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Who was Better George Babe Ruth or Barry Bonds in Baseball

Updated on June 8, 2015

Baseball Pictures

Photo of Babe Ruth
Photo of Babe Ruth | Source
Photo of Barry Bonds
Photo of Barry Bonds | Source

Best Baseball Players

The debate on who is the best Major League Baseball player has been going on for decades and, to be quite honest, will never be resolved. Part of this uncertainty is there are no specific criteria to determine who the best baseball player of all time is. Some fans might place more importance on batting average over home runs while someone else thinks RBI’s (runs batted in) are the prime factor when defining who the best of all time is.

Two men who come up frequently in these greatest of all time discussions are Babe Ruth and Barry Bonds. Both men were the premiere hitters of their respective eras but each possessed different traits, personalities and skills on the baseball field.

Babe Ruth Facts

George Herman Ruth (aka Babe Ruth) was known for many things during his playing days but most of the attention he grabbed was due to his power and knack to hit home runs. What some people do not know is Babe Ruth was known for so much more.

Ruth was also a pitcher in addition to being a slugger. Back in his playing days it was not uncommon for a player to pitch as well as be a position player. He wasn’t half bad on the mound either.

One of the biggest negative for a team was also connected to Ruth, the Curse of the Bambino. Babe Ruth didn’t start his Hall of Fame career in New York Yankee pinstripes; he was actually a member of the Boston Red Sox. In 1919 the Red Sox sold Ruth to the Yankees for the equivalent of just over two million dollars in today’s money. This decision was associated with all of the years of bad baseball in Boston, and the creation of the curse; the curse was finally broken in 2004 when the Red Sox won a World Series.

Who is Better

Who was a better baseball player?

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George Herman Ruth

Even though the Babe pitched he made a name for himself at the plate. Being the biggest slugger in the game at the time was a title he earned by clubbing some monster home runs. Ruth wasn’t the fittest player and many jokes were made about his soft belly; not every player is blessed with the ability to get six-pack abs.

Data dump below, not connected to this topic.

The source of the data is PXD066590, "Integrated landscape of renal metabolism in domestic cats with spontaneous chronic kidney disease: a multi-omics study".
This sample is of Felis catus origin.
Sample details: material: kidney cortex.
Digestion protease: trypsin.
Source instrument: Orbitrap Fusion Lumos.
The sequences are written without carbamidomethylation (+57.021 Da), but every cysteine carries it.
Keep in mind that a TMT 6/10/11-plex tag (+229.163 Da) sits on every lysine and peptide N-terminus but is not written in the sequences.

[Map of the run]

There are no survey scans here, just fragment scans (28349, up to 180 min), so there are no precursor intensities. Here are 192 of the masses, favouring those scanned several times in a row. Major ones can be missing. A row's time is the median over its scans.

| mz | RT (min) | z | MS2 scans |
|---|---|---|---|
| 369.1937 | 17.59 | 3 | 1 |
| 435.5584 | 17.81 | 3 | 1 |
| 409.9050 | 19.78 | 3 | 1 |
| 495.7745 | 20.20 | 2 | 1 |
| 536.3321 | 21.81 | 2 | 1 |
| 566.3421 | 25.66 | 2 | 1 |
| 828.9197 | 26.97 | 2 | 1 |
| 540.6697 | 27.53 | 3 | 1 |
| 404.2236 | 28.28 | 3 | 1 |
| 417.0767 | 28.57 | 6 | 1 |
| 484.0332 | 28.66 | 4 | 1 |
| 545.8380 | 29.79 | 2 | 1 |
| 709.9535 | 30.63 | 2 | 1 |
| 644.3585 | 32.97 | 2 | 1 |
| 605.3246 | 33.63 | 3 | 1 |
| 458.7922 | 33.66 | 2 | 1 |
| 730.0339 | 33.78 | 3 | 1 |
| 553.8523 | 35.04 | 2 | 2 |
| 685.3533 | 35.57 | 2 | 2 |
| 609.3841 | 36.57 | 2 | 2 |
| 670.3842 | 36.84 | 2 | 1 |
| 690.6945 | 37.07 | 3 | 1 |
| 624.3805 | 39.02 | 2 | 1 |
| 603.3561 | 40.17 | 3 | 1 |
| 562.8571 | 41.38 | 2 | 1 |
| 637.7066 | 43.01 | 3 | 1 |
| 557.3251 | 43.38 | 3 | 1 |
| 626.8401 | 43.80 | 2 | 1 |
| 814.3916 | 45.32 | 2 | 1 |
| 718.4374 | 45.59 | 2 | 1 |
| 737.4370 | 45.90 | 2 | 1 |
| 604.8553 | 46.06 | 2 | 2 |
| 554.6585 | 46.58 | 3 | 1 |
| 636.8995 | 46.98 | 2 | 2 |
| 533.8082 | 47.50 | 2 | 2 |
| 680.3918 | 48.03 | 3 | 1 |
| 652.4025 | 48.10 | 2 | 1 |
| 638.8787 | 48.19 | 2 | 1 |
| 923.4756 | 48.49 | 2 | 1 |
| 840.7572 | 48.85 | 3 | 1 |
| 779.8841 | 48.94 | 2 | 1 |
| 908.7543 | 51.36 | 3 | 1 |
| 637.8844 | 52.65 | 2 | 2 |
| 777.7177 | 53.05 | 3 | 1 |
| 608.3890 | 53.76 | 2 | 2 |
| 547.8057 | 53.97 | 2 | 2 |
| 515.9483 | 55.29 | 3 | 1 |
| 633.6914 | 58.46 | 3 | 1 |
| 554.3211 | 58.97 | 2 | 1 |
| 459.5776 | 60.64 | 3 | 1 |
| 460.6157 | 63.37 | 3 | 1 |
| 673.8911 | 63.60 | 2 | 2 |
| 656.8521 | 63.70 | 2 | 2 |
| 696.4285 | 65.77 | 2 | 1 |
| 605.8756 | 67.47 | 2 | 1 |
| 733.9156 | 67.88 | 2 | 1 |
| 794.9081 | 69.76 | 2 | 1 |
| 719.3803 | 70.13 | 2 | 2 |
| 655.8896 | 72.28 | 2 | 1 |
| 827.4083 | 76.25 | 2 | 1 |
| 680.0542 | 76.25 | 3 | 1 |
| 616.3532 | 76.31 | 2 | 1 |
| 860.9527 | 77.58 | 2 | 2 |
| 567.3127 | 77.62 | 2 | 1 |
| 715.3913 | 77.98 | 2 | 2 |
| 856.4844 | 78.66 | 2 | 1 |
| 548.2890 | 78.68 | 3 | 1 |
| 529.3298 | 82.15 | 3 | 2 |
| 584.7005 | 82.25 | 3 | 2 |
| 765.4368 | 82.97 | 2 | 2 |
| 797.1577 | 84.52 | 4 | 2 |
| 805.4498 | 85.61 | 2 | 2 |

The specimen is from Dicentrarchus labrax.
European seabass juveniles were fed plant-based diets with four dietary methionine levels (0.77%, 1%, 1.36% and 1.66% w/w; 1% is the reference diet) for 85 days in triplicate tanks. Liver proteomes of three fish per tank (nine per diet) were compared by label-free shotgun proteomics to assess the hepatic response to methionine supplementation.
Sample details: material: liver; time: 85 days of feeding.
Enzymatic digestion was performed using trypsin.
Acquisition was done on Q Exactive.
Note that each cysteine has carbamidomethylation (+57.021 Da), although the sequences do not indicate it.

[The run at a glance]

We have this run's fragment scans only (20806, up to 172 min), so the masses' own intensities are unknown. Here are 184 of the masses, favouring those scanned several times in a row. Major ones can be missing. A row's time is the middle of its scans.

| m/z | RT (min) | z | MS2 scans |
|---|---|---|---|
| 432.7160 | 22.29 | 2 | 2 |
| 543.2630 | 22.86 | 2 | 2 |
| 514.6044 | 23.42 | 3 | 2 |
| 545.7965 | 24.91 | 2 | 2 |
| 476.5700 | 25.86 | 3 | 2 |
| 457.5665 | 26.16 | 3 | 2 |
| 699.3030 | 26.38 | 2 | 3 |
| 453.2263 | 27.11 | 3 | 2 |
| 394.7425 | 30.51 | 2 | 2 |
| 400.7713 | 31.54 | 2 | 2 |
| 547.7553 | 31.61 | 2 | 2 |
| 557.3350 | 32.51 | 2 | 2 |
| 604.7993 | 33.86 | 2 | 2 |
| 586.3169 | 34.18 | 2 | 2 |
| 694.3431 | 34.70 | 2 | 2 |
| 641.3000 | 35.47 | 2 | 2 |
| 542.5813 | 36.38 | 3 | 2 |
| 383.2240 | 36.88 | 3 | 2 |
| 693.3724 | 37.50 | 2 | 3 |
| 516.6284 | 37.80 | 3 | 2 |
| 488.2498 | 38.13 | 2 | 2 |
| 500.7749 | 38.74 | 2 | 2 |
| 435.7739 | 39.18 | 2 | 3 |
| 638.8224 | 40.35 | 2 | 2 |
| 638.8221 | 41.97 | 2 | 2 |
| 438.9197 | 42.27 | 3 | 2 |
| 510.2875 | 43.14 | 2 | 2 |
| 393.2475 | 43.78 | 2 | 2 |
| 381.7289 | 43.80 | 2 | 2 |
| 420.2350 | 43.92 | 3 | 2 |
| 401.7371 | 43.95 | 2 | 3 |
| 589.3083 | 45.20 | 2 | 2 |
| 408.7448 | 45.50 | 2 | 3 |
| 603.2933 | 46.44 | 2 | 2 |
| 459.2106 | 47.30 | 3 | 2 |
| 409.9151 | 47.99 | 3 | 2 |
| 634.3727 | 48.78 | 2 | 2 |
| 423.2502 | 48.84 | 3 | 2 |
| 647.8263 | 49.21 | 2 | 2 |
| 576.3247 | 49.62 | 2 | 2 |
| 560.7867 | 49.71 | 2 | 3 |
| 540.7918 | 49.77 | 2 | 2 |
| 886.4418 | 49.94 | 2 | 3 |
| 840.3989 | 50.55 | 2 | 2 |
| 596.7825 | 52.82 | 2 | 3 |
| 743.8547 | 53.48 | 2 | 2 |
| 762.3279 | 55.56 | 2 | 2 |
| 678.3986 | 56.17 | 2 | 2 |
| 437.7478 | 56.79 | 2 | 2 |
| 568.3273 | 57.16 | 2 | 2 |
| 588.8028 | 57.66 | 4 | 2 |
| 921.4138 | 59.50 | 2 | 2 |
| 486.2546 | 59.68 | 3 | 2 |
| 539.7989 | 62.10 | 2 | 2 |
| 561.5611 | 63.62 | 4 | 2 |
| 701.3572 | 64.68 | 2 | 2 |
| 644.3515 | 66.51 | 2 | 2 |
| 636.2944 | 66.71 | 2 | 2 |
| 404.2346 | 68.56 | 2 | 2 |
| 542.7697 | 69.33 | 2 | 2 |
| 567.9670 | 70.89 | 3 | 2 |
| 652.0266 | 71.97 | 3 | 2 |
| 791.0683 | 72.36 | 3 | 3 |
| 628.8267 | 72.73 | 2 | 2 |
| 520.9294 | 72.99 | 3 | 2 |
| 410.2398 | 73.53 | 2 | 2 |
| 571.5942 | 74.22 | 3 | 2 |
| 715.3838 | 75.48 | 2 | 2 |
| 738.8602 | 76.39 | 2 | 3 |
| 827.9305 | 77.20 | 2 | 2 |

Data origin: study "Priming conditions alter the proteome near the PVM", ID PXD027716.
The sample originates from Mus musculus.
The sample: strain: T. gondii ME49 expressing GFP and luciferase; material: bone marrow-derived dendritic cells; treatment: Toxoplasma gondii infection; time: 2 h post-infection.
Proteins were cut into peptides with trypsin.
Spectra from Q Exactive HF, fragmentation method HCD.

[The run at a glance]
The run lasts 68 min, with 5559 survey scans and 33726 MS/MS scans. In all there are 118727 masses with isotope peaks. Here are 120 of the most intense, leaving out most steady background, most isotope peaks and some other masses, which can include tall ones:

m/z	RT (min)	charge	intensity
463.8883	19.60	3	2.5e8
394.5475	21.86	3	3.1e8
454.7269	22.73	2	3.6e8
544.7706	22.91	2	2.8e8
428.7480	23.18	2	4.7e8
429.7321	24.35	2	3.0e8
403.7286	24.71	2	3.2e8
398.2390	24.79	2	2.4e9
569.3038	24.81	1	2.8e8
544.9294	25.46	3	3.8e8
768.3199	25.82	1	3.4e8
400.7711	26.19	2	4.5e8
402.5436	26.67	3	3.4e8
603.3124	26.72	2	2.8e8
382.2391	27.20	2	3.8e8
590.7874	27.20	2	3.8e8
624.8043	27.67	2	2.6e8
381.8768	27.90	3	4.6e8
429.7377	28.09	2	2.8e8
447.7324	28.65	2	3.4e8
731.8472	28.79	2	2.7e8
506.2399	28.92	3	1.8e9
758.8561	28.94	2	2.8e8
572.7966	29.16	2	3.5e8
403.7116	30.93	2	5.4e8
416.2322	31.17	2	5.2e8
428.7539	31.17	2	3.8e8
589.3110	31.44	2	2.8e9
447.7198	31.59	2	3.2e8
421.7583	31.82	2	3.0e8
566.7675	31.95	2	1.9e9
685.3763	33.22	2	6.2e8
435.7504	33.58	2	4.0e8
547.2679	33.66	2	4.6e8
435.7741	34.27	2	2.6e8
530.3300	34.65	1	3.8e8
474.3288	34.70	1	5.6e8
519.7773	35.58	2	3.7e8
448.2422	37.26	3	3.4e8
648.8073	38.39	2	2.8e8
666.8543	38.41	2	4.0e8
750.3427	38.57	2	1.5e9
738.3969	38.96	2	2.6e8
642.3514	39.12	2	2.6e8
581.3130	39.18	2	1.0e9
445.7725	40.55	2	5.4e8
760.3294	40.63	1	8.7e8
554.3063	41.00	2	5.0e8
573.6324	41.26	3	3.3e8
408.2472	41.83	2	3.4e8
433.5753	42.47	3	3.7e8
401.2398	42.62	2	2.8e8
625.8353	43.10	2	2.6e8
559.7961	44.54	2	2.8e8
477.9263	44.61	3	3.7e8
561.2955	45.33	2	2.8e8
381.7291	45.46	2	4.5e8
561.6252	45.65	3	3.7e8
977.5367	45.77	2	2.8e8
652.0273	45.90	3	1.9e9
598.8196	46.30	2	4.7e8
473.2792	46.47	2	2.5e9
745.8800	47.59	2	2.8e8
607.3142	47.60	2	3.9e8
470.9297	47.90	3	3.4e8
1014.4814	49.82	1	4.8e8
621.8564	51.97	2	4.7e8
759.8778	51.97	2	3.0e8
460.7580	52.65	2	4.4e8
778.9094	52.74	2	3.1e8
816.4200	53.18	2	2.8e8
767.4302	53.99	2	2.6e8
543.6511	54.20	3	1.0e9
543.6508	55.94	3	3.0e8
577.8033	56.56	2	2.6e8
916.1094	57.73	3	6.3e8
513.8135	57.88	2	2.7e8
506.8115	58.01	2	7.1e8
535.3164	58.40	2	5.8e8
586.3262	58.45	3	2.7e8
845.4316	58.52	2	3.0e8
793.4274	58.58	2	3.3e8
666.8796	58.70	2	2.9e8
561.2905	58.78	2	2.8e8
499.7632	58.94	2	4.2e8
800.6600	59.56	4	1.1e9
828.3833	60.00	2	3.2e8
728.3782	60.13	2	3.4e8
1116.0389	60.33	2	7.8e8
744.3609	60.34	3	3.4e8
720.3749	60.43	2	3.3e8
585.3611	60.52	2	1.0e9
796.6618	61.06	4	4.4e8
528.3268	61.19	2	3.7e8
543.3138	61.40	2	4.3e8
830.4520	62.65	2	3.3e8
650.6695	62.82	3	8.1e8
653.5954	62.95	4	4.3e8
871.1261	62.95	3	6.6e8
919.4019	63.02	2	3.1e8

Ruth also swung one of the biggest bats in professional baseball, rumored to be a minimum of forty ounces. In comparison today’s bats are usually 33-36 inches and 30-33 ounces.

A career that invited him to the Hall of Fame was twenty-two seasons in the making. During this career he had a batting average of .342, 714 home runs and 2,217 runs batted in (RBI’s). His pitching numbers were good as well posting a 94-46 record and an earned run average (ERA) of 2.28.

Barry Bonds Biography

Unlike Babe Ruth, Barry Bonds had a baseball physique. When he first hit the outfield for the Pittsburgh Pirates back in 1986 he already had the look of a professional baseball player. He possessed a rare combination of speed and power and is one of four players to be in the 40-40 club (40 home runs and 40 stolen bases).

Some people forget that Pittsburgh is where Bonds got started because San Francisco is where he broke the Major League Home Run record in a season for the Giants back in 2001.

Bonds’ career numbers featured a batting average of .298, 762 home runs, 1,996 RBI’s and 514 stolen bases.

Career Home Run Leaders

Babe Ruth held the Major League Baseball record for career home runs for many years, until Henry “Hank” Aaron broke his record of 714 home runs in 1974. Bonds broke Aaron’s record of 755 in 2007 and finished his career with 762 home runs.

Obviously both men could muscle the baseball out of the park. Where the debate gets a little bit dicey is when we consider how they became so successful.

BALCO Scandal: Steroids in Baseball

Barry Bonds has become the poster child from the steroid era of the 1990’s; a close second would probably be pitcher Roger Clemens. Bonds gets this distinction because of his very close ties to a company called BALCO. BALCO’s founder Victor Conte cut a plea deal in 2005 of supplying professional baseball players with a steroid cocktails disguised as harmless little products like “The Cream” and “The Clear”. These products were represented, by BALCO, as being legal aids in helping a professional athlete recover from a workout or the rigors of a long season.

Baseball was not the only sport affected by BALCO, Track and Field athletes were caught up as well. Some were Olympic medal winners and their use of BALCO products forced them to forfeit some medals earned.